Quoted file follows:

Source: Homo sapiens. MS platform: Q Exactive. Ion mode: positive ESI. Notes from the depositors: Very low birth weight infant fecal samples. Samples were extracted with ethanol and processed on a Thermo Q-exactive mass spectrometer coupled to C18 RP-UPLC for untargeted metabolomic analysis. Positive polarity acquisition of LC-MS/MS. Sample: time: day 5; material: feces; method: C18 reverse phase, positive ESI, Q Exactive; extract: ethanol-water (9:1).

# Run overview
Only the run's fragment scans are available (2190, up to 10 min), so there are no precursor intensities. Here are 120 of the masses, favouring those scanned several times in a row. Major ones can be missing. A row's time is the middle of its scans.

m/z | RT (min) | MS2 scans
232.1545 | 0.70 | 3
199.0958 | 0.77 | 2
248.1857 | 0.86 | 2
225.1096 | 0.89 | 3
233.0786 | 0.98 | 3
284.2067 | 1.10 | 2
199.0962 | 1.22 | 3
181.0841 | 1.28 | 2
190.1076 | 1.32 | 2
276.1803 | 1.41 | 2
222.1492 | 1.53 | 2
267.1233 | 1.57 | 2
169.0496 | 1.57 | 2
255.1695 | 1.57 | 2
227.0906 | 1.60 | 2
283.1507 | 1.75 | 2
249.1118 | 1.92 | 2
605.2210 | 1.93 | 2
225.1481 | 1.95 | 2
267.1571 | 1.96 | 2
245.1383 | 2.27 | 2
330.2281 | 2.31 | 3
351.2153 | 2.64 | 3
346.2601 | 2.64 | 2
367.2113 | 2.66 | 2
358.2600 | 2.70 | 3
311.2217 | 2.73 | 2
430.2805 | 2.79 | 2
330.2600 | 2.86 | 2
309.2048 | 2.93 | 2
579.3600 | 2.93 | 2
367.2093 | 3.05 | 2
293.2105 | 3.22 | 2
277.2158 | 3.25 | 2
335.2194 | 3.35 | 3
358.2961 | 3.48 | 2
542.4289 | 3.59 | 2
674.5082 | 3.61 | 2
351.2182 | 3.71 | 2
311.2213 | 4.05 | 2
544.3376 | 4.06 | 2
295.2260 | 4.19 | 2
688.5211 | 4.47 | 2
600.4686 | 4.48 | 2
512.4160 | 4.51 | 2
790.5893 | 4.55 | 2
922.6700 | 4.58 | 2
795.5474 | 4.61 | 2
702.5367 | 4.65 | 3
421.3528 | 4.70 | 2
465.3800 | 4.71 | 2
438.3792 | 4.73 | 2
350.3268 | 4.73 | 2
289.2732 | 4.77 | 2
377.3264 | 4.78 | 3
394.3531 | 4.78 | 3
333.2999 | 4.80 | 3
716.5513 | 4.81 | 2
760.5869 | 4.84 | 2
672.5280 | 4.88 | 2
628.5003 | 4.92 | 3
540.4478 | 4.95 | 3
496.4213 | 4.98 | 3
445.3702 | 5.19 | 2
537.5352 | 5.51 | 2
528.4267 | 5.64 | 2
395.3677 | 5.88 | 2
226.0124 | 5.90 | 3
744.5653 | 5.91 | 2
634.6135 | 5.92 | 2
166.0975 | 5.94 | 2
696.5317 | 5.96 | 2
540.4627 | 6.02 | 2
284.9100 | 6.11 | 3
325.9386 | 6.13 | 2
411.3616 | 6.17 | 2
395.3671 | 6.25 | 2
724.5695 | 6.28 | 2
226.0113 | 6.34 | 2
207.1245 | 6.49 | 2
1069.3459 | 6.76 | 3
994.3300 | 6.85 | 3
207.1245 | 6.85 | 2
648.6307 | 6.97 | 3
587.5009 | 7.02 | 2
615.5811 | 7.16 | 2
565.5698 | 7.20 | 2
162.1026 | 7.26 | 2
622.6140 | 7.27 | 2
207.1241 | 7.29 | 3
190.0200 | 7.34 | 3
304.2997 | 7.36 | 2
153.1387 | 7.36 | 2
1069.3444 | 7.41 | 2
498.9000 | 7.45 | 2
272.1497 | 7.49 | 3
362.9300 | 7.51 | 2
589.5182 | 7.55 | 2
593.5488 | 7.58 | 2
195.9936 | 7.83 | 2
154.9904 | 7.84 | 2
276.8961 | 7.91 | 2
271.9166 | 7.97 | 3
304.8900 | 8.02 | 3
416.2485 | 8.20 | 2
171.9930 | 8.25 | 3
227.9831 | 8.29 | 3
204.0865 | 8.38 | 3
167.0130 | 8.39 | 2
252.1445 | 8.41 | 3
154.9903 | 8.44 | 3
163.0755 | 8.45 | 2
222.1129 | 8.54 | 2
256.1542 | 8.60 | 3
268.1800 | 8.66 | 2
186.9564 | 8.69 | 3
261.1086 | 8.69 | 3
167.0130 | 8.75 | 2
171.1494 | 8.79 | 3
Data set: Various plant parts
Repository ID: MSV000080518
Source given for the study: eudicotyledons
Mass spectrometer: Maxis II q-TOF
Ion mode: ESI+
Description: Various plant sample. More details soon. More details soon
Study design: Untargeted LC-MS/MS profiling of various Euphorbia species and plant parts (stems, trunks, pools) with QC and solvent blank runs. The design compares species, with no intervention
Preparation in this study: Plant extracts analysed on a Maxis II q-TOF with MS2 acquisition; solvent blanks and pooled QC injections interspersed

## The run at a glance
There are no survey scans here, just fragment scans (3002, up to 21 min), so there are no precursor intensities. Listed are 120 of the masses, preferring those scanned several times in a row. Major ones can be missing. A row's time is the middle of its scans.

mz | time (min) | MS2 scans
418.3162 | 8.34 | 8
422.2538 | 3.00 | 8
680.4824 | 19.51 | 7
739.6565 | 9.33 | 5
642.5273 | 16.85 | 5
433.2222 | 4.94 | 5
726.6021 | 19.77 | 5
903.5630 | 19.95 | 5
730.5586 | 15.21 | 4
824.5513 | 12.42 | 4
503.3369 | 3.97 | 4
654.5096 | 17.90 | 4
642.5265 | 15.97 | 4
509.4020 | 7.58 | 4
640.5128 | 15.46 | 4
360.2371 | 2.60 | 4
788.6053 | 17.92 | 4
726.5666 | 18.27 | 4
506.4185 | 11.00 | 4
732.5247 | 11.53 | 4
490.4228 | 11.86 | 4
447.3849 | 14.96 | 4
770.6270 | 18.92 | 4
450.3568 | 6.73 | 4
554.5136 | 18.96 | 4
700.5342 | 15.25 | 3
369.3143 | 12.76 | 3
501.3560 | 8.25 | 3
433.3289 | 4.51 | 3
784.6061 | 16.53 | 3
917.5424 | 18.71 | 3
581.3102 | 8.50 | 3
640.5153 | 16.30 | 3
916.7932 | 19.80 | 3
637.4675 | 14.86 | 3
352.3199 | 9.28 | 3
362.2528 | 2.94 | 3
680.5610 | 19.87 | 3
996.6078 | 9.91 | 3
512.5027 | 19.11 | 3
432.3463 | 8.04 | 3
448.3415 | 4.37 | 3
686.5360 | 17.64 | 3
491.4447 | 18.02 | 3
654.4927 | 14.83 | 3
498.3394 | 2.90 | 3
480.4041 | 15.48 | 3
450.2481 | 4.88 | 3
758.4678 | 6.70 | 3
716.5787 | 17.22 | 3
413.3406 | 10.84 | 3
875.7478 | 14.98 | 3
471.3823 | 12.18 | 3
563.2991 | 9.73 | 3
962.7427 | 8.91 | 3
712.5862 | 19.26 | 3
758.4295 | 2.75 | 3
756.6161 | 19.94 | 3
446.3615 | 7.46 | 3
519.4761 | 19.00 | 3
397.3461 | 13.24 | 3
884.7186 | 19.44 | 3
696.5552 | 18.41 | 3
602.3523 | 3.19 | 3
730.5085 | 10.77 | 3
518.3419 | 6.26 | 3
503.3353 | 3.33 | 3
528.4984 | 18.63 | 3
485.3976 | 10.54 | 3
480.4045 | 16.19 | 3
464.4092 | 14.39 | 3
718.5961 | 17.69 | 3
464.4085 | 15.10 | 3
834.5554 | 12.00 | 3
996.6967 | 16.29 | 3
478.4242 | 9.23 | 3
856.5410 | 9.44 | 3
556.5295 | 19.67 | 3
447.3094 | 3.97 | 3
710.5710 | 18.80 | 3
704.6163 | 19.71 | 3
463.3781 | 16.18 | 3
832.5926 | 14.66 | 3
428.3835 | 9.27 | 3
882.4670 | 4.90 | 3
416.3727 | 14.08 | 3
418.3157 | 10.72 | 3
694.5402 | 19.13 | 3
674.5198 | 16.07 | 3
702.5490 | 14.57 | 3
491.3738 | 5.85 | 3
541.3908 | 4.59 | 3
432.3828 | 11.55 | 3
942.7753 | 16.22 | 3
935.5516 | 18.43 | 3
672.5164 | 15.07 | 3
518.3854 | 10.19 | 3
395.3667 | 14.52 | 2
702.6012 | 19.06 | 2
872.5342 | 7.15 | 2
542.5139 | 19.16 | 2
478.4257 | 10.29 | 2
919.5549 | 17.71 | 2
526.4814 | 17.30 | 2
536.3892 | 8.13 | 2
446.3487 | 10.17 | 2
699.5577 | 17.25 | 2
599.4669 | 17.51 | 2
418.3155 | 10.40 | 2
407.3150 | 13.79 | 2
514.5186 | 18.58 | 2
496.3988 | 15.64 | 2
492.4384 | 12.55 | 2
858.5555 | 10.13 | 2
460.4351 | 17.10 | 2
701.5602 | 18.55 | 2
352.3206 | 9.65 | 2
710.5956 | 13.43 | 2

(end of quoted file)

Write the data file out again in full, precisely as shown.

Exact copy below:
Source: Homo sapiens. MS platform: Q Exactive. Ion mode: positive ESI. Notes from the depositors: Very low birth weight infant fecal samples. Samples were extracted with ethanol and processed on a Thermo Q-exactive mass spectrometer coupled to C18 RP-UPLC for untargeted metabolomic analysis. Positive polarity acquisition of LC-MS/MS. Sample: time: day 5; material: feces; method: C18 reverse phase, positive ESI, Q Exactive; extract: ethanol-water (9:1).

# Run overview
Only the run's fragment scans are available (2190, up to 10 min), so there are no precursor intensities. Here are 120 of the masses, favouring those scanned several times in a row. Major ones can be missing. A row's time is the middle of its scans.

m/z | RT (min) | MS2 scans
232.1545 | 0.70 | 3
199.0958 | 0.77 | 2
248.1857 | 0.86 | 2
225.1096 | 0.89 | 3
233.0786 | 0.98 | 3
284.2067 | 1.10 | 2
199.0962 | 1.22 | 3
181.0841 | 1.28 | 2
190.1076 | 1.32 | 2
276.1803 | 1.41 | 2
222.1492 | 1.53 | 2
267.1233 | 1.57 | 2
169.0496 | 1.57 | 2
255.1695 | 1.57 | 2
227.0906 | 1.60 | 2
283.1507 | 1.75 | 2
249.1118 | 1.92 | 2
605.2210 | 1.93 | 2
225.1481 | 1.95 | 2
267.1571 | 1.96 | 2
245.1383 | 2.27 | 2
330.2281 | 2.31 | 3
351.2153 | 2.64 | 3
346.2601 | 2.64 | 2
367.2113 | 2.66 | 2
358.2600 | 2.70 | 3
311.2217 | 2.73 | 2
430.2805 | 2.79 | 2
330.2600 | 2.86 | 2
309.2048 | 2.93 | 2
579.3600 | 2.93 | 2
367.2093 | 3.05 | 2
293.2105 | 3.22 | 2
277.2158 | 3.25 | 2
335.2194 | 3.35 | 3
358.2961 | 3.48 | 2
542.4289 | 3.59 | 2
674.5082 | 3.61 | 2
351.2182 | 3.71 | 2
311.2213 | 4.05 | 2
544.3376 | 4.06 | 2
295.2260 | 4.19 | 2
688.5211 | 4.47 | 2
600.4686 | 4.48 | 2
512.4160 | 4.51 | 2
790.5893 | 4.55 | 2
922.6700 | 4.58 | 2
795.5474 | 4.61 | 2
702.5367 | 4.65 | 3
421.3528 | 4.70 | 2
465.3800 | 4.71 | 2
438.3792 | 4.73 | 2
350.3268 | 4.73 | 2
289.2732 | 4.77 | 2
377.3264 | 4.78 | 3
394.3531 | 4.78 | 3
333.2999 | 4.80 | 3
716.5513 | 4.81 | 2
760.5869 | 4.84 | 2
672.5280 | 4.88 | 2
628.5003 | 4.92 | 3
540.4478 | 4.95 | 3
496.4213 | 4.98 | 3
445.3702 | 5.19 | 2
537.5352 | 5.51 | 2
528.4267 | 5.64 | 2
395.3677 | 5.88 | 2
226.0124 | 5.90 | 3
744.5653 | 5.91 | 2
634.6135 | 5.92 | 2
166.0975 | 5.94 | 2
696.5317 | 5.96 | 2
540.4627 | 6.02 | 2
284.9100 | 6.11 | 3
325.9386 | 6.13 | 2
411.3616 | 6.17 | 2
395.3671 | 6.25 | 2
724.5695 | 6.28 | 2
226.0113 | 6.34 | 2
207.1245 | 6.49 | 2
1069.3459 | 6.76 | 3
994.3300 | 6.85 | 3
207.1245 | 6.85 | 2
648.6307 | 6.97 | 3
587.5009 | 7.02 | 2
615.5811 | 7.16 | 2
565.5698 | 7.20 | 2
162.1026 | 7.26 | 2
622.6140 | 7.27 | 2
207.1241 | 7.29 | 3
190.0200 | 7.34 | 3
304.2997 | 7.36 | 2
153.1387 | 7.36 | 2
1069.3444 | 7.41 | 2
498.9000 | 7.45 | 2
272.1497 | 7.49 | 3
362.9300 | 7.51 | 2
589.5182 | 7.55 | 2
593.5488 | 7.58 | 2
195.9936 | 7.83 | 2
154.9904 | 7.84 | 2
276.8961 | 7.91 | 2
271.9166 | 7.97 | 3
304.8900 | 8.02 | 3
416.2485 | 8.20 | 2
171.9930 | 8.25 | 3
227.9831 | 8.29 | 3
204.0865 | 8.38 | 3
167.0130 | 8.39 | 2
252.1445 | 8.41 | 3
154.9903 | 8.44 | 3
163.0755 | 8.45 | 2
222.1129 | 8.54 | 2
256.1542 | 8.60 | 3
268.1800 | 8.66 | 2
186.9564 | 8.69 | 3
261.1086 | 8.69 | 3
167.0130 | 8.75 | 2
171.1494 | 8.79 | 3
Data set: Various plant parts
Repository ID: MSV000080518
Source given for the study: eudicotyledons
Mass spectrometer: Maxis II q-TOF
Ion mode: ESI+
Description: Various plant sample. More details soon. More details soon
Study design: Untargeted LC-MS/MS profiling of various Euphorbia species and plant parts (stems, trunks, pools) with QC and solvent blank runs. The design compares species, with no intervention
Preparation in this study: Plant extracts analysed on a Maxis II q-TOF with MS2 acquisition; solvent blanks and pooled QC injections interspersed

## The run at a glance
There are no survey scans here, just fragment scans (3002, up to 21 min), so there are no precursor intensities. Listed are 120 of the masses, preferring those scanned several times in a row. Major ones can be missing. A row's time is the middle of its scans.

mz | time (min) | MS2 scans
418.3162 | 8.34 | 8
422.2538 | 3.00 | 8
680.4824 | 19.51 | 7
739.6565 | 9.33 | 5
642.5273 | 16.85 | 5
433.2222 | 4.94 | 5
726.6021 | 19.77 | 5
903.5630 | 19.95 | 5
730.5586 | 15.21 | 4
824.5513 | 12.42 | 4
503.3369 | 3.97 | 4
654.5096 | 17.90 | 4
642.5265 | 15.97 | 4
509.4020 | 7.58 | 4
640.5128 | 15.46 | 4
360.2371 | 2.60 | 4
788.6053 | 17.92 | 4
726.5666 | 18.27 | 4
506.4185 | 11.00 | 4
732.5247 | 11.53 | 4
490.4228 | 11.86 | 4
447.3849 | 14.96 | 4
770.6270 | 18.92 | 4
450.3568 | 6.73 | 4
554.5136 | 18.96 | 4
700.5342 | 15.25 | 3
369.3143 | 12.76 | 3
501.3560 | 8.25 | 3
433.3289 | 4.51 | 3
784.6061 | 16.53 | 3
917.5424 | 18.71 | 3
581.3102 | 8.50 | 3
640.5153 | 16.30 | 3
916.7932 | 19.80 | 3
637.4675 | 14.86 | 3
352.3199 | 9.28 | 3
362.2528 | 2.94 | 3
680.5610 | 19.87 | 3
996.6078 | 9.91 | 3
512.5027 | 19.11 | 3
432.3463 | 8.04 | 3
448.3415 | 4.37 | 3
686.5360 | 17.64 | 3
491.4447 | 18.02 | 3
654.4927 | 14.83 | 3
498.3394 | 2.90 | 3
480.4041 | 15.48 | 3
450.2481 | 4.88 | 3
758.4678 | 6.70 | 3
716.5787 | 17.22 | 3
413.3406 | 10.84 | 3
875.7478 | 14.98 | 3
471.3823 | 12.18 | 3
563.2991 | 9.73 | 3
962.7427 | 8.91 | 3
712.5862 | 19.26 | 3
758.4295 | 2.75 | 3
756.6161 | 19.94 | 3
446.3615 | 7.46 | 3
519.4761 | 19.00 | 3
397.3461 | 13.24 | 3
884.7186 | 19.44 | 3
696.5552 | 18.41 | 3
602.3523 | 3.19 | 3
730.5085 | 10.77 | 3
518.3419 | 6.26 | 3
503.3353 | 3.33 | 3
528.4984 | 18.63 | 3
485.3976 | 10.54 | 3
480.4045 | 16.19 | 3
464.4092 | 14.39 | 3
718.5961 | 17.69 | 3
464.4085 | 15.10 | 3
834.5554 | 12.00 | 3
996.6967 | 16.29 | 3
478.4242 | 9.23 | 3
856.5410 | 9.44 | 3
556.5295 | 19.67 | 3
447.3094 | 3.97 | 3
710.5710 | 18.80 | 3
704.6163 | 19.71 | 3
463.3781 | 16.18 | 3
832.5926 | 14.66 | 3
428.3835 | 9.27 | 3
882.4670 | 4.90 | 3
416.3727 | 14.08 | 3
418.3157 | 10.72 | 3
694.5402 | 19.13 | 3
674.5198 | 16.07 | 3
702.5490 | 14.57 | 3
491.3738 | 5.85 | 3
541.3908 | 4.59 | 3
432.3828 | 11.55 | 3
942.7753 | 16.22 | 3
935.5516 | 18.43 | 3
672.5164 | 15.07 | 3
518.3854 | 10.19 | 3
395.3667 | 14.52 | 2
702.6012 | 19.06 | 2
872.5342 | 7.15 | 2
542.5139 | 19.16 | 2
478.4257 | 10.29 | 2
919.5549 | 17.71 | 2
526.4814 | 17.30 | 2
536.3892 | 8.13 | 2
446.3487 | 10.17 | 2
699.5577 | 17.25 | 2
599.4669 | 17.51 | 2
418.3155 | 10.40 | 2
407.3150 | 13.79 | 2
514.5186 | 18.58 | 2
496.3988 | 15.64 | 2
492.4384 | 12.55 | 2
858.5555 | 10.13 | 2
460.4351 | 17.10 | 2
701.5602 | 18.55 | 2
352.3206 | 9.65 | 2
710.5956 | 13.43 | 2